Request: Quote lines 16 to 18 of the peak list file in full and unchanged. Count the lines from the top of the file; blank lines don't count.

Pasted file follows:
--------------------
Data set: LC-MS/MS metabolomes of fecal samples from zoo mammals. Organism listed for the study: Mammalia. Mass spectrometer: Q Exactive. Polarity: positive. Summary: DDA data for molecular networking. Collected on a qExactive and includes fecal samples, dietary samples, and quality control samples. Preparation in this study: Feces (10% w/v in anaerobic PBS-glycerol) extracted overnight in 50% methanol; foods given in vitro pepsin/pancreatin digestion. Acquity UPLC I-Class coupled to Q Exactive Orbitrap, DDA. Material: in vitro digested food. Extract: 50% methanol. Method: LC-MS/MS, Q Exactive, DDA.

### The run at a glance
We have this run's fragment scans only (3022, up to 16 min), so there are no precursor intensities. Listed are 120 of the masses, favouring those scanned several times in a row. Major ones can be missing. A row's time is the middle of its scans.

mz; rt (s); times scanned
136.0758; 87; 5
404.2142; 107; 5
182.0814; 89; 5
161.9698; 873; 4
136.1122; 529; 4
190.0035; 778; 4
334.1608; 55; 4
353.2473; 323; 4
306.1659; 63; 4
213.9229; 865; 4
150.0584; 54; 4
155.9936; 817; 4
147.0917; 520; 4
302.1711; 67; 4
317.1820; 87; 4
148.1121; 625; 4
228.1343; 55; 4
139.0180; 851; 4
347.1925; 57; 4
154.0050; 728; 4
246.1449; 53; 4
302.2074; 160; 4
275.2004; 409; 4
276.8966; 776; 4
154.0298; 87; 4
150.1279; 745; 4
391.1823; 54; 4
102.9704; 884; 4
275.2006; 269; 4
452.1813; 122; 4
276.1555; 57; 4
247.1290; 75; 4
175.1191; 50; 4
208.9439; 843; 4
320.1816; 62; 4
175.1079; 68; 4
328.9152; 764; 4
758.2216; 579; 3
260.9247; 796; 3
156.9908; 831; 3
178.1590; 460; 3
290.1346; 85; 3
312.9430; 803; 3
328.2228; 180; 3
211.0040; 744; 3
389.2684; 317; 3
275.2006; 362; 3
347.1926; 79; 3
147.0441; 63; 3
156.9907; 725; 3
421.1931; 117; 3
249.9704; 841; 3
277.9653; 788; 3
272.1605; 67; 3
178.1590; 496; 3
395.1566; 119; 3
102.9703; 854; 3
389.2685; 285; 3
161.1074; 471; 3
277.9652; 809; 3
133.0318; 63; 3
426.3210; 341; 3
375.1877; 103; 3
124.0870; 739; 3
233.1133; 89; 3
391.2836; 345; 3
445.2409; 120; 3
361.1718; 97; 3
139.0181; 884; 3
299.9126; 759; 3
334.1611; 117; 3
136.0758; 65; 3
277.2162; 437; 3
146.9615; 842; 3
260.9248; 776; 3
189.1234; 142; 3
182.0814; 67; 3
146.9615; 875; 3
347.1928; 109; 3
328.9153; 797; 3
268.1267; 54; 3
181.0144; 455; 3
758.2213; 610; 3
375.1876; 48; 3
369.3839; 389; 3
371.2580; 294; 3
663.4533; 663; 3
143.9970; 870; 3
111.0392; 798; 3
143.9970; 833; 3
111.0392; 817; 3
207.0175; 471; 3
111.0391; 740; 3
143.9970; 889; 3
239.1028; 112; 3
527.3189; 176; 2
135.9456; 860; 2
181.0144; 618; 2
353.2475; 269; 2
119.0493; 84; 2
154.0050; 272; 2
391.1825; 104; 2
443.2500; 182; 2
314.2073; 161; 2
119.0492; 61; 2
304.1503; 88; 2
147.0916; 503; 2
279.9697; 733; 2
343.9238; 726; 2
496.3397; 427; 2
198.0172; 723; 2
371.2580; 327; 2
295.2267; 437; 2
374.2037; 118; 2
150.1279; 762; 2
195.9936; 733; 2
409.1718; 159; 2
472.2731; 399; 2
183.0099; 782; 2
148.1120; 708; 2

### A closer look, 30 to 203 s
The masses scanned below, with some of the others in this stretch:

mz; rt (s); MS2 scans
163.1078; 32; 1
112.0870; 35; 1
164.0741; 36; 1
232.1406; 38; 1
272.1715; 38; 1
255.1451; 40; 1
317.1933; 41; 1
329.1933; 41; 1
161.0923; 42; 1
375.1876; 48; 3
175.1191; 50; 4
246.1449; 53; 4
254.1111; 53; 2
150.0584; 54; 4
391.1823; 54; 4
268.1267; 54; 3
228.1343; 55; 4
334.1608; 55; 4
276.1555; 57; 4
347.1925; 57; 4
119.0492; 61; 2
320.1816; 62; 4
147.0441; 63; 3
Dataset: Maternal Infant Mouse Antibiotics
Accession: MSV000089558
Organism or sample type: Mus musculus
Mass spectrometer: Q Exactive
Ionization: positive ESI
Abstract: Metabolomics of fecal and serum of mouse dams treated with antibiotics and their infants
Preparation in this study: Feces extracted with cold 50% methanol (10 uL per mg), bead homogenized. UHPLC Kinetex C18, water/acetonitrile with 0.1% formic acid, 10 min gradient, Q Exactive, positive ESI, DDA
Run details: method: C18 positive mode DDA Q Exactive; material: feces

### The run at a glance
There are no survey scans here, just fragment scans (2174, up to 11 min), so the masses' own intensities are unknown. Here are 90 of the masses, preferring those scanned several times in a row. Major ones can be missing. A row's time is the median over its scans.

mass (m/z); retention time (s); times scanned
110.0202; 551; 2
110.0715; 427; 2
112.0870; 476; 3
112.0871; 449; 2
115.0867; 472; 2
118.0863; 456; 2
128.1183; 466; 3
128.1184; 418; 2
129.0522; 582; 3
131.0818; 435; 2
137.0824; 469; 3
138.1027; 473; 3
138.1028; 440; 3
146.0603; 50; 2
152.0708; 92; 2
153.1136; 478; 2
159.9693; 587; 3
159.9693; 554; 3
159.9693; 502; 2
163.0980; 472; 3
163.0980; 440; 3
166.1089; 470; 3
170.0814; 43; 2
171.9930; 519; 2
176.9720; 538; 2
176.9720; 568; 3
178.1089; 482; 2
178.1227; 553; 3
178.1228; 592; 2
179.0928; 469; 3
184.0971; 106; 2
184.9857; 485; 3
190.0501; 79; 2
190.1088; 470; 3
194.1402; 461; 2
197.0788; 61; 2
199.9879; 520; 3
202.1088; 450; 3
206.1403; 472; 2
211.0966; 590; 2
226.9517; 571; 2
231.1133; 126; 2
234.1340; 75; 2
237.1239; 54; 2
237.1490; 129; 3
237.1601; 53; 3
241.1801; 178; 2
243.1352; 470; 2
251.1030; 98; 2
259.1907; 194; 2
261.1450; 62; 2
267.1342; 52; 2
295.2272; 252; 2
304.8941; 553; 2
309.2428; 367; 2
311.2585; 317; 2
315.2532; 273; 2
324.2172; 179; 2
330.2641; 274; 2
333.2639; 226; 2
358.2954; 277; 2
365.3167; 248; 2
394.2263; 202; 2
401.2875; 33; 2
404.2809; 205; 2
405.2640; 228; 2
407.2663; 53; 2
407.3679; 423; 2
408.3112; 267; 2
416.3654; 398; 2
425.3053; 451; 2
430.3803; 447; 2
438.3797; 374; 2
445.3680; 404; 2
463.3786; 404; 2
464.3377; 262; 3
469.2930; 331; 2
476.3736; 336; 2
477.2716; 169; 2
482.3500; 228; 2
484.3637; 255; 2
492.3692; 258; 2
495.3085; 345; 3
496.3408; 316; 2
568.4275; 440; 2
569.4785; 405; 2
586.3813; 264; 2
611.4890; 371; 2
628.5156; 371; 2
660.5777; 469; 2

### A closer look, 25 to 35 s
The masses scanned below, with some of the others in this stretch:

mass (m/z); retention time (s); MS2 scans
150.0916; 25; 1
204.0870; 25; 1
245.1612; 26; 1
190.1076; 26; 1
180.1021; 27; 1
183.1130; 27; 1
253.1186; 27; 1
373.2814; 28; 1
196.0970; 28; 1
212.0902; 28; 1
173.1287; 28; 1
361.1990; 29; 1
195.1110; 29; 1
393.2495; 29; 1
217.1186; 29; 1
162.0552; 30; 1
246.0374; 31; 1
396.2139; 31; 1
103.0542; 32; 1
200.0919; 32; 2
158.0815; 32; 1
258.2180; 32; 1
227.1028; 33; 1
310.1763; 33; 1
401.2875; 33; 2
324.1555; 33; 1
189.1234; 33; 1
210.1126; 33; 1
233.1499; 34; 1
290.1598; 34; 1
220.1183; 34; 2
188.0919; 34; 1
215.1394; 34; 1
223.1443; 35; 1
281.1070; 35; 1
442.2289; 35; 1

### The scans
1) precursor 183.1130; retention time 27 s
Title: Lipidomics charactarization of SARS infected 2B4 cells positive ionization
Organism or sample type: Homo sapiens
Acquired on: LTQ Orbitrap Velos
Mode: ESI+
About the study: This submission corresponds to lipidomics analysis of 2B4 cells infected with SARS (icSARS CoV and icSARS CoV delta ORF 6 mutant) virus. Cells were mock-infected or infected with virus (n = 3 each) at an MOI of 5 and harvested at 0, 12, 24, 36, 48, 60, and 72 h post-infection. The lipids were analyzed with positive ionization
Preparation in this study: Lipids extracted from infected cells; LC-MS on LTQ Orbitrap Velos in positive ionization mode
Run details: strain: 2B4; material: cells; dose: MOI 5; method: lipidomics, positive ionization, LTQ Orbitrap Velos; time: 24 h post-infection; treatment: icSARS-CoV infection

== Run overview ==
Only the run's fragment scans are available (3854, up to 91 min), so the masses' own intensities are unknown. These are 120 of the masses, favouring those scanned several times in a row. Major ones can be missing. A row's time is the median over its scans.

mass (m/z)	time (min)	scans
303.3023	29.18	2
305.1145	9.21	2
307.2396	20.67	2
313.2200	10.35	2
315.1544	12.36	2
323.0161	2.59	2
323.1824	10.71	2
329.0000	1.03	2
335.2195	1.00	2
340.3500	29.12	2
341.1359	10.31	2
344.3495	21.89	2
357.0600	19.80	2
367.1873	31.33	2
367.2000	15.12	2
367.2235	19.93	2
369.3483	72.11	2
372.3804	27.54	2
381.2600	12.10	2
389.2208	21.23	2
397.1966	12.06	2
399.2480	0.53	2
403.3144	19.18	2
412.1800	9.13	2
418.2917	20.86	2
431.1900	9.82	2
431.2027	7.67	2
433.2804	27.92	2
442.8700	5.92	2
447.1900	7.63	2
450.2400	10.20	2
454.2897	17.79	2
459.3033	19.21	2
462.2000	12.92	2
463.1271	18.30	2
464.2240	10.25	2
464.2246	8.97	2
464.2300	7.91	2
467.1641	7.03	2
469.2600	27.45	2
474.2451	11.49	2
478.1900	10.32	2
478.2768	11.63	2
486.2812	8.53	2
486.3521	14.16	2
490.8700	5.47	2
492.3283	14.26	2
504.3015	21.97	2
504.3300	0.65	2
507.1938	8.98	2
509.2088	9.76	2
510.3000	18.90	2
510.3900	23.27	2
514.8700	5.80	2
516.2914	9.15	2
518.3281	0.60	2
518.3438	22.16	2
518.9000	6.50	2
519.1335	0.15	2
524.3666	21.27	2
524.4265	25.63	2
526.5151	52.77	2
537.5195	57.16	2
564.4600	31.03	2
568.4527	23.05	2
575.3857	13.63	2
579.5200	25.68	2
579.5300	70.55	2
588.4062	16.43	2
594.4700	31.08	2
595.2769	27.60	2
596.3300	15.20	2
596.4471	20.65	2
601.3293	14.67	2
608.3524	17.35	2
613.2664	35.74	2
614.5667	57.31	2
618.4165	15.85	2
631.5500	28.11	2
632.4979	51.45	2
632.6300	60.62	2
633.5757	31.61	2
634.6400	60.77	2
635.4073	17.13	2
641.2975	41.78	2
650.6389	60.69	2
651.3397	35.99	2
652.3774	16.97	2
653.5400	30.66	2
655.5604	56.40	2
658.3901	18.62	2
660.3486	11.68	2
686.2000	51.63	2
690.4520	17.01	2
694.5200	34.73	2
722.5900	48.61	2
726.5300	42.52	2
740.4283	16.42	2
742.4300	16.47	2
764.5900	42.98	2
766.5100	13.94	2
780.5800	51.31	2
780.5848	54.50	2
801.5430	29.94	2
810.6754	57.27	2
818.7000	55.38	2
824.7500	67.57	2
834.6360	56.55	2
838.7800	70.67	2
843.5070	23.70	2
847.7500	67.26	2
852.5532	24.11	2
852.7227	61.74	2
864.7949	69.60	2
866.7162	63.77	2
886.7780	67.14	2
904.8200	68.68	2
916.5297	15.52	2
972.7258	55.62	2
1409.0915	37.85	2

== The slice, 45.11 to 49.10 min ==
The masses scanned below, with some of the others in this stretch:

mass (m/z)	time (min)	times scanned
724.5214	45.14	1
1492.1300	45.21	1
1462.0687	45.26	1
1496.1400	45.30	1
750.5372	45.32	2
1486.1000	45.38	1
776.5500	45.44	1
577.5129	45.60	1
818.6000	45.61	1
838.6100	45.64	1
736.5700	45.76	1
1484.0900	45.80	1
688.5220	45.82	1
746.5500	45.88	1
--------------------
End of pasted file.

155.9936; 817; 4
147.0917; 520; 4
302.1711; 67; 4